Tuesday, December 13, 2011

Sophisticated Misery: Englebert Humperdinck: "A Man Without Love"

It is easy to see that on the same block as Marriott and his bothersome neighbors, the Housewives of Valium Court have their own method of escape; not just through doctor-approved medication but through daydreams. There he is, unable to leave the house as he is crying (and real men don't cry in public) over his lost love. It was, perhaps, a Mediterranean romance - Spain, Italy, somewhere where (the Housewives think) Romance is constantly in the air and a broken heart is seen not as a mere scratch or bruise but as a near-fatal condition that must be treated with respect.

Crying is a funny thing in songs; it's an easy enough thing to sing about, but if you have the wrong voice for it, it renders the emotional outpouring as something more or less as emotionally involving as trimming the hedge or kneading dough*. It requires a big voice to handle those big emotions, and if Englebert here sounds less than believable (compared to say, Roy Orbison) he at least has the appropriate voice for the song and its Italian origins. (The song was originally written by Roberto Livraghi, Daniele Pace & Mario Panzeri as "Quando M'innamoro" for the Sanremo Festival, an Italian song competition that was the inspiration for Eurovision; Barry Mason wrote English lyrics.) Part of the reason this works is simply that so many I'm-going-to-stay-right-here-and-mope songs** were Englebert's territory already, but there is a languorous smoothness here as well, and the Housewives could easily imagine him wearing his silk dressing gown and eating his eggs Benedict and being as elegant as hell, and still suffering.

Loneliness is indeed a cloak he wears, as a more avant-MOR balladeer would sing, and if he can't go outside he is in a way just as imprisoned as his intended audience; what may look like more fromage to some was more than likely reality for many. That it has a slightly too-sweet aura about it - like a kind of glaze - adds to the sealed-for-your-protection feeling of immobility he's felt since she went away, after that Mediterranean romance.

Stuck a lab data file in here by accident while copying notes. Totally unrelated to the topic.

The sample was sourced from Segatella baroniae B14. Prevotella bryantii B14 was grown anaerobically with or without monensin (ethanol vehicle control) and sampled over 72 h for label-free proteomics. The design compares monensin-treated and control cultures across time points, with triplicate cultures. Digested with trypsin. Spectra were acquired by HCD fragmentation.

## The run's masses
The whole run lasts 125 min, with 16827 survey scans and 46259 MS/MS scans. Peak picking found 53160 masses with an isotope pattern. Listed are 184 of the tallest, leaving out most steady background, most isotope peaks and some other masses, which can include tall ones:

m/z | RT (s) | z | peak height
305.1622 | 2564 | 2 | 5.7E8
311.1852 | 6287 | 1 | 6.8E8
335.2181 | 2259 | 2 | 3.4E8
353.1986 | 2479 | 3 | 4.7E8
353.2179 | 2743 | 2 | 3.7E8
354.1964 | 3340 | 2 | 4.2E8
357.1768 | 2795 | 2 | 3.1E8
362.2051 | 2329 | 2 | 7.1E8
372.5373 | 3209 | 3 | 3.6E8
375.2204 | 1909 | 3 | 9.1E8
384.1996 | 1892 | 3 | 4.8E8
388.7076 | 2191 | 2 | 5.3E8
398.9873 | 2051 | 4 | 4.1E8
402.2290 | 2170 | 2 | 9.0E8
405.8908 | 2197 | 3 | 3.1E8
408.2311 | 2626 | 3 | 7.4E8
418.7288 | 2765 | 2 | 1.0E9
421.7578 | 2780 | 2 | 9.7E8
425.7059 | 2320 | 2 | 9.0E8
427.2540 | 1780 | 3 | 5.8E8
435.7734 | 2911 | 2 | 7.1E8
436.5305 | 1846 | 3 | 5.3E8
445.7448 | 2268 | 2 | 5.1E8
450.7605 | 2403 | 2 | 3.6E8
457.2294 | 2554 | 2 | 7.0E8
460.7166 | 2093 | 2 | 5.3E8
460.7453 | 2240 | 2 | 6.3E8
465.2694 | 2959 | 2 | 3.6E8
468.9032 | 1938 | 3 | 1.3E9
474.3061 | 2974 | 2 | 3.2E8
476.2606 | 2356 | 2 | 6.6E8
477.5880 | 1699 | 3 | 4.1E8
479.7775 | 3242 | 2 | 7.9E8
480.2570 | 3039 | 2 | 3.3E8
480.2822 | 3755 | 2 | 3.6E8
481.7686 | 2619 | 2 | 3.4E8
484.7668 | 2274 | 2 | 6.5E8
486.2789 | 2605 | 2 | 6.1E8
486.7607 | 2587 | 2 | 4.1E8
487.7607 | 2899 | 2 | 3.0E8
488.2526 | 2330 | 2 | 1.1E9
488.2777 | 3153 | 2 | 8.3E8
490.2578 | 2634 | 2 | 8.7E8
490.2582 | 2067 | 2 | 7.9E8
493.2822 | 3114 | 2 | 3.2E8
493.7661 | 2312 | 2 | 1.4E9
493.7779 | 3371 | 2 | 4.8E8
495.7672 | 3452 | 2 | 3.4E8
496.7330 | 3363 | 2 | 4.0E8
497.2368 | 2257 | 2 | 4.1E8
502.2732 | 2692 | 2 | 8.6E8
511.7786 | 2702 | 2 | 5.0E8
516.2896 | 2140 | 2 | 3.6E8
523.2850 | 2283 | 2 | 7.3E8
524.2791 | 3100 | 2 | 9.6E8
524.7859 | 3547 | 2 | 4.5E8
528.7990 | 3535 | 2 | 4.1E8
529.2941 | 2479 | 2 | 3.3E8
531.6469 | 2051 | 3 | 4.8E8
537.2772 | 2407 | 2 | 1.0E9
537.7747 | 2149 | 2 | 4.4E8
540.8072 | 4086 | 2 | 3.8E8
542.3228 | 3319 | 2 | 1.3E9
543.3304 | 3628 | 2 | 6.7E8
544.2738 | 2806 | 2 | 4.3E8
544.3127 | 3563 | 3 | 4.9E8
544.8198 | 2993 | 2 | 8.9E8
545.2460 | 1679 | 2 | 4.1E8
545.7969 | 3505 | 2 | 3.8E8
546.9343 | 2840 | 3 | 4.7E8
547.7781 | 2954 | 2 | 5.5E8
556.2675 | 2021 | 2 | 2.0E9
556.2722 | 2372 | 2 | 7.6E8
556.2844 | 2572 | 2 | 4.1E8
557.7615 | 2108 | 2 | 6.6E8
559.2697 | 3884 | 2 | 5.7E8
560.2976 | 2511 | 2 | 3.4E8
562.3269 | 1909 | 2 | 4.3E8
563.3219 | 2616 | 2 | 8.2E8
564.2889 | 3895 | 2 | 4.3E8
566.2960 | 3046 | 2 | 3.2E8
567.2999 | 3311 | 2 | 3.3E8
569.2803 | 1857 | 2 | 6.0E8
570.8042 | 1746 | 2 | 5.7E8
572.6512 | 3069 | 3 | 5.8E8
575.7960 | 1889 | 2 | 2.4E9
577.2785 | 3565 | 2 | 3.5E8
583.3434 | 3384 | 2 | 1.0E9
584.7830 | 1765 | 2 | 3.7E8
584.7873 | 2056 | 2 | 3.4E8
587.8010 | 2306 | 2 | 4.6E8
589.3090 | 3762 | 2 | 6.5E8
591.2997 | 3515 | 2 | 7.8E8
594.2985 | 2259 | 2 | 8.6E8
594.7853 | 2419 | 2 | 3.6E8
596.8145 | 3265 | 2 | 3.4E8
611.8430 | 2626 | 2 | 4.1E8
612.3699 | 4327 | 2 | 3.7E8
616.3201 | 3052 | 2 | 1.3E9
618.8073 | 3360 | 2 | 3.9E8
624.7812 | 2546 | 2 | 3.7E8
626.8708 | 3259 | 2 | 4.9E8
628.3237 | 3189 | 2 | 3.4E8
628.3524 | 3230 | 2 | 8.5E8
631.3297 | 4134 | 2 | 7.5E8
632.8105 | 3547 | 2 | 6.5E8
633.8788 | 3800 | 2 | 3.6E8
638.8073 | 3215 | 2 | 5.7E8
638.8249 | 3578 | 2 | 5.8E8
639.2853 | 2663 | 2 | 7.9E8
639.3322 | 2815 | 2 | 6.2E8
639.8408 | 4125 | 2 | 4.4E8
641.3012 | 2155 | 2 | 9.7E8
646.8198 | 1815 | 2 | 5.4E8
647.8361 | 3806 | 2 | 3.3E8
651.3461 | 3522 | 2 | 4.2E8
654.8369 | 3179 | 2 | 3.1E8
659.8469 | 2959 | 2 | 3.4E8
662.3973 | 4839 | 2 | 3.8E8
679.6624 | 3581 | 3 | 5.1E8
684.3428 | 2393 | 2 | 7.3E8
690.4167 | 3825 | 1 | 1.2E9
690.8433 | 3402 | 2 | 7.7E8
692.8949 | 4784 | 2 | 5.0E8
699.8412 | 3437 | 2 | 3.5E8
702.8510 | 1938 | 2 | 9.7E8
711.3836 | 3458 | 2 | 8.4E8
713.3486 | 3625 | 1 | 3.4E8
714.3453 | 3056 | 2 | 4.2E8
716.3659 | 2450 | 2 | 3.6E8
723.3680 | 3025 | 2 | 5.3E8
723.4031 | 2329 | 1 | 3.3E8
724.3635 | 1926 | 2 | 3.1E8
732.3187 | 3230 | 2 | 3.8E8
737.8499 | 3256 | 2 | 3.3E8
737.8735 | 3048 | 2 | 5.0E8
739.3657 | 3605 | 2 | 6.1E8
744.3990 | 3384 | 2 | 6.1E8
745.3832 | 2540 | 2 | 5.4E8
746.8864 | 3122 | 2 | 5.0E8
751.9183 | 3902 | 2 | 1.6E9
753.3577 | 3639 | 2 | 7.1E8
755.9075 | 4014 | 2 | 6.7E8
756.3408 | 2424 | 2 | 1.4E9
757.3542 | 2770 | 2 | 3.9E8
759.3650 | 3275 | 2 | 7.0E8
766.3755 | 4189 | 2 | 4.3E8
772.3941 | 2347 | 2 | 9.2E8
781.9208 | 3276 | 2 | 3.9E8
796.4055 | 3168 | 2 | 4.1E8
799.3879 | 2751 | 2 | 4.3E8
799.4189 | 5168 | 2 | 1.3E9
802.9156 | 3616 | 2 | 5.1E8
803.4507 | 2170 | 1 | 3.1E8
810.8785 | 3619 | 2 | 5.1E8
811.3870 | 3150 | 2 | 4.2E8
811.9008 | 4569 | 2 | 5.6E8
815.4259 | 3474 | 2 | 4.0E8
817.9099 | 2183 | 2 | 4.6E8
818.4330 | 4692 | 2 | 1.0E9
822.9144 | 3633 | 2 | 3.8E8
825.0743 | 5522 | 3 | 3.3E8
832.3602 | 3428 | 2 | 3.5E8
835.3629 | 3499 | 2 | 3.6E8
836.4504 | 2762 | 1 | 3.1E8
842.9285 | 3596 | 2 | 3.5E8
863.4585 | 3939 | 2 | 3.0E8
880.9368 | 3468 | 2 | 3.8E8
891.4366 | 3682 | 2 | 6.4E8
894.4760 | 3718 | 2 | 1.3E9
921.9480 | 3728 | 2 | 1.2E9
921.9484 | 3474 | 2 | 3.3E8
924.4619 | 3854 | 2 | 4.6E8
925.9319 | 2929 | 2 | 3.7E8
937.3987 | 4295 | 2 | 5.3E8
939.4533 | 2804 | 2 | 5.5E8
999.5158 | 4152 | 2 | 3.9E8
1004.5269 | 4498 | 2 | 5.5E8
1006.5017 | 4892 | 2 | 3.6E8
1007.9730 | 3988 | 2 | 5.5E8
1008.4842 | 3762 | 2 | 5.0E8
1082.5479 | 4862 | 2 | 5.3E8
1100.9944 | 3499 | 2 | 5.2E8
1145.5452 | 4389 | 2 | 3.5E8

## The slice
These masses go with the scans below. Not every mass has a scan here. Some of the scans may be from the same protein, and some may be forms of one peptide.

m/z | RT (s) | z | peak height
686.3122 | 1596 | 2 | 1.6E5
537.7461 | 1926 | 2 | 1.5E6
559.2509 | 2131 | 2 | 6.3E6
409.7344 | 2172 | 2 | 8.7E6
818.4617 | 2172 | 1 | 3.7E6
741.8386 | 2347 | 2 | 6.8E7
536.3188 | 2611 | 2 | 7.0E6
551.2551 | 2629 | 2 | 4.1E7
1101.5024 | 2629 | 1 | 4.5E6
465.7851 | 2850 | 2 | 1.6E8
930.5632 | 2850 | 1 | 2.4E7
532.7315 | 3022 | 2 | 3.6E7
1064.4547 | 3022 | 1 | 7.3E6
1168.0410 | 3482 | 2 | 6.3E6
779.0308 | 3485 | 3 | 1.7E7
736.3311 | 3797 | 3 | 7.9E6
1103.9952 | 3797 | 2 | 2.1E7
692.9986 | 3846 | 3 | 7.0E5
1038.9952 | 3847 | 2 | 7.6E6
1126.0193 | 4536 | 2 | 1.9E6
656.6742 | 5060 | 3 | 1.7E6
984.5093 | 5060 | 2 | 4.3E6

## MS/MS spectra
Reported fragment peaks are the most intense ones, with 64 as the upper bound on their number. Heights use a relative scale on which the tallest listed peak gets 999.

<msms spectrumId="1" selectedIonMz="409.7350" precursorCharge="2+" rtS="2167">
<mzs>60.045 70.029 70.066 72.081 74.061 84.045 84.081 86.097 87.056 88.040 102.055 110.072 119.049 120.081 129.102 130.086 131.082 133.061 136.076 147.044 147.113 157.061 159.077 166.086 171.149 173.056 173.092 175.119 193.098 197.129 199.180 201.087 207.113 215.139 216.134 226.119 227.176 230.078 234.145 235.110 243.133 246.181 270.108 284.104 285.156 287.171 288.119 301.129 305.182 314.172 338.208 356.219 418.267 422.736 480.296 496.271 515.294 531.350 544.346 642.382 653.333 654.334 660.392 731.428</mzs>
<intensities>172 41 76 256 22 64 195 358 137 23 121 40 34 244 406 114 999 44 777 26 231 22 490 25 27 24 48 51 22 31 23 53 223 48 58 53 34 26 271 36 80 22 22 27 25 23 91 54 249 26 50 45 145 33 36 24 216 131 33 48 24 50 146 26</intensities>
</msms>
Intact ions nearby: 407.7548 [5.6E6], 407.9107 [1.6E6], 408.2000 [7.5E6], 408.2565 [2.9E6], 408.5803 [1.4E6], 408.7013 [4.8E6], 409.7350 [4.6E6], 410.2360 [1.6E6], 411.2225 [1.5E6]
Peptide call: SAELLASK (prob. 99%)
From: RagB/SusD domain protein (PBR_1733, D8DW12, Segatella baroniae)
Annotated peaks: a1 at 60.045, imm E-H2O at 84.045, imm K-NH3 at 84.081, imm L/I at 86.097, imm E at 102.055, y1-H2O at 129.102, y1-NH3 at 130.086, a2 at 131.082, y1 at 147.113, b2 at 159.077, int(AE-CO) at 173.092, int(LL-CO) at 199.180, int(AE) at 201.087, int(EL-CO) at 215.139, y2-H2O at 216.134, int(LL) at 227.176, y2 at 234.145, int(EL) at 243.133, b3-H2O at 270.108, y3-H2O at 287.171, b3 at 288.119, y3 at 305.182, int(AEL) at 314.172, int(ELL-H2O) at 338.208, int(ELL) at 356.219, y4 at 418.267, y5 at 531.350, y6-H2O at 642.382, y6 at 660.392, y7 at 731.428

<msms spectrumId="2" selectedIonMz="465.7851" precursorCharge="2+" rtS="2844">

Still, this immobility is cozy in way - there is a reassuring gentleness and suaveness in the music that guarantees that once the narrator (who recognizes himself as one of many lonely men, a member of a tribe if you will) gets over his loss and goes outside, he is bound to meet another woman and Romance will bloom again. For now he cries and can't go outside, though, and while that seems harsh at least his suffering isn't as acute as the one in this song, a song that brings romantic agony's endless and near-morbid condition only too close to home***. (That it didn't get into the Top 40 in the UK could in part be because of its intensity; it could also be because Motown music wasn't as of yet being pushed that much by certain DJs and music folk.) The Housewives of Valium Court are comforted in their way by this shared misery, thinking and feeling the common "He's too beautiful to suffer!" as they pause after housework or during the baby's nap; that maybe in a few years they might think that way about themselves is possible, but at this point marginal. For now they sit and imagine the Mediterranean breezes, exotic romance, meeting a lovelorn man while strolling by the sea...

Next up: a song that lives, like other things, in infamy.

*Witness the completely emotionally non-involving Jason Derulo single "Fight For You" where when he sings about crying he sounds like a robot. The overuse of Toto's "Africa" doesn't help much either.

**As opposed to Tom Jones, who is forever trying to get home and never really managing it.

***Roger Penzabene, the lyricist, wrote the song about his marital troubles; he killed himself on New Year's Eve, 1967. The Summer of Love had many victims, and the heaviness of '67 was beginning to crush many in '68.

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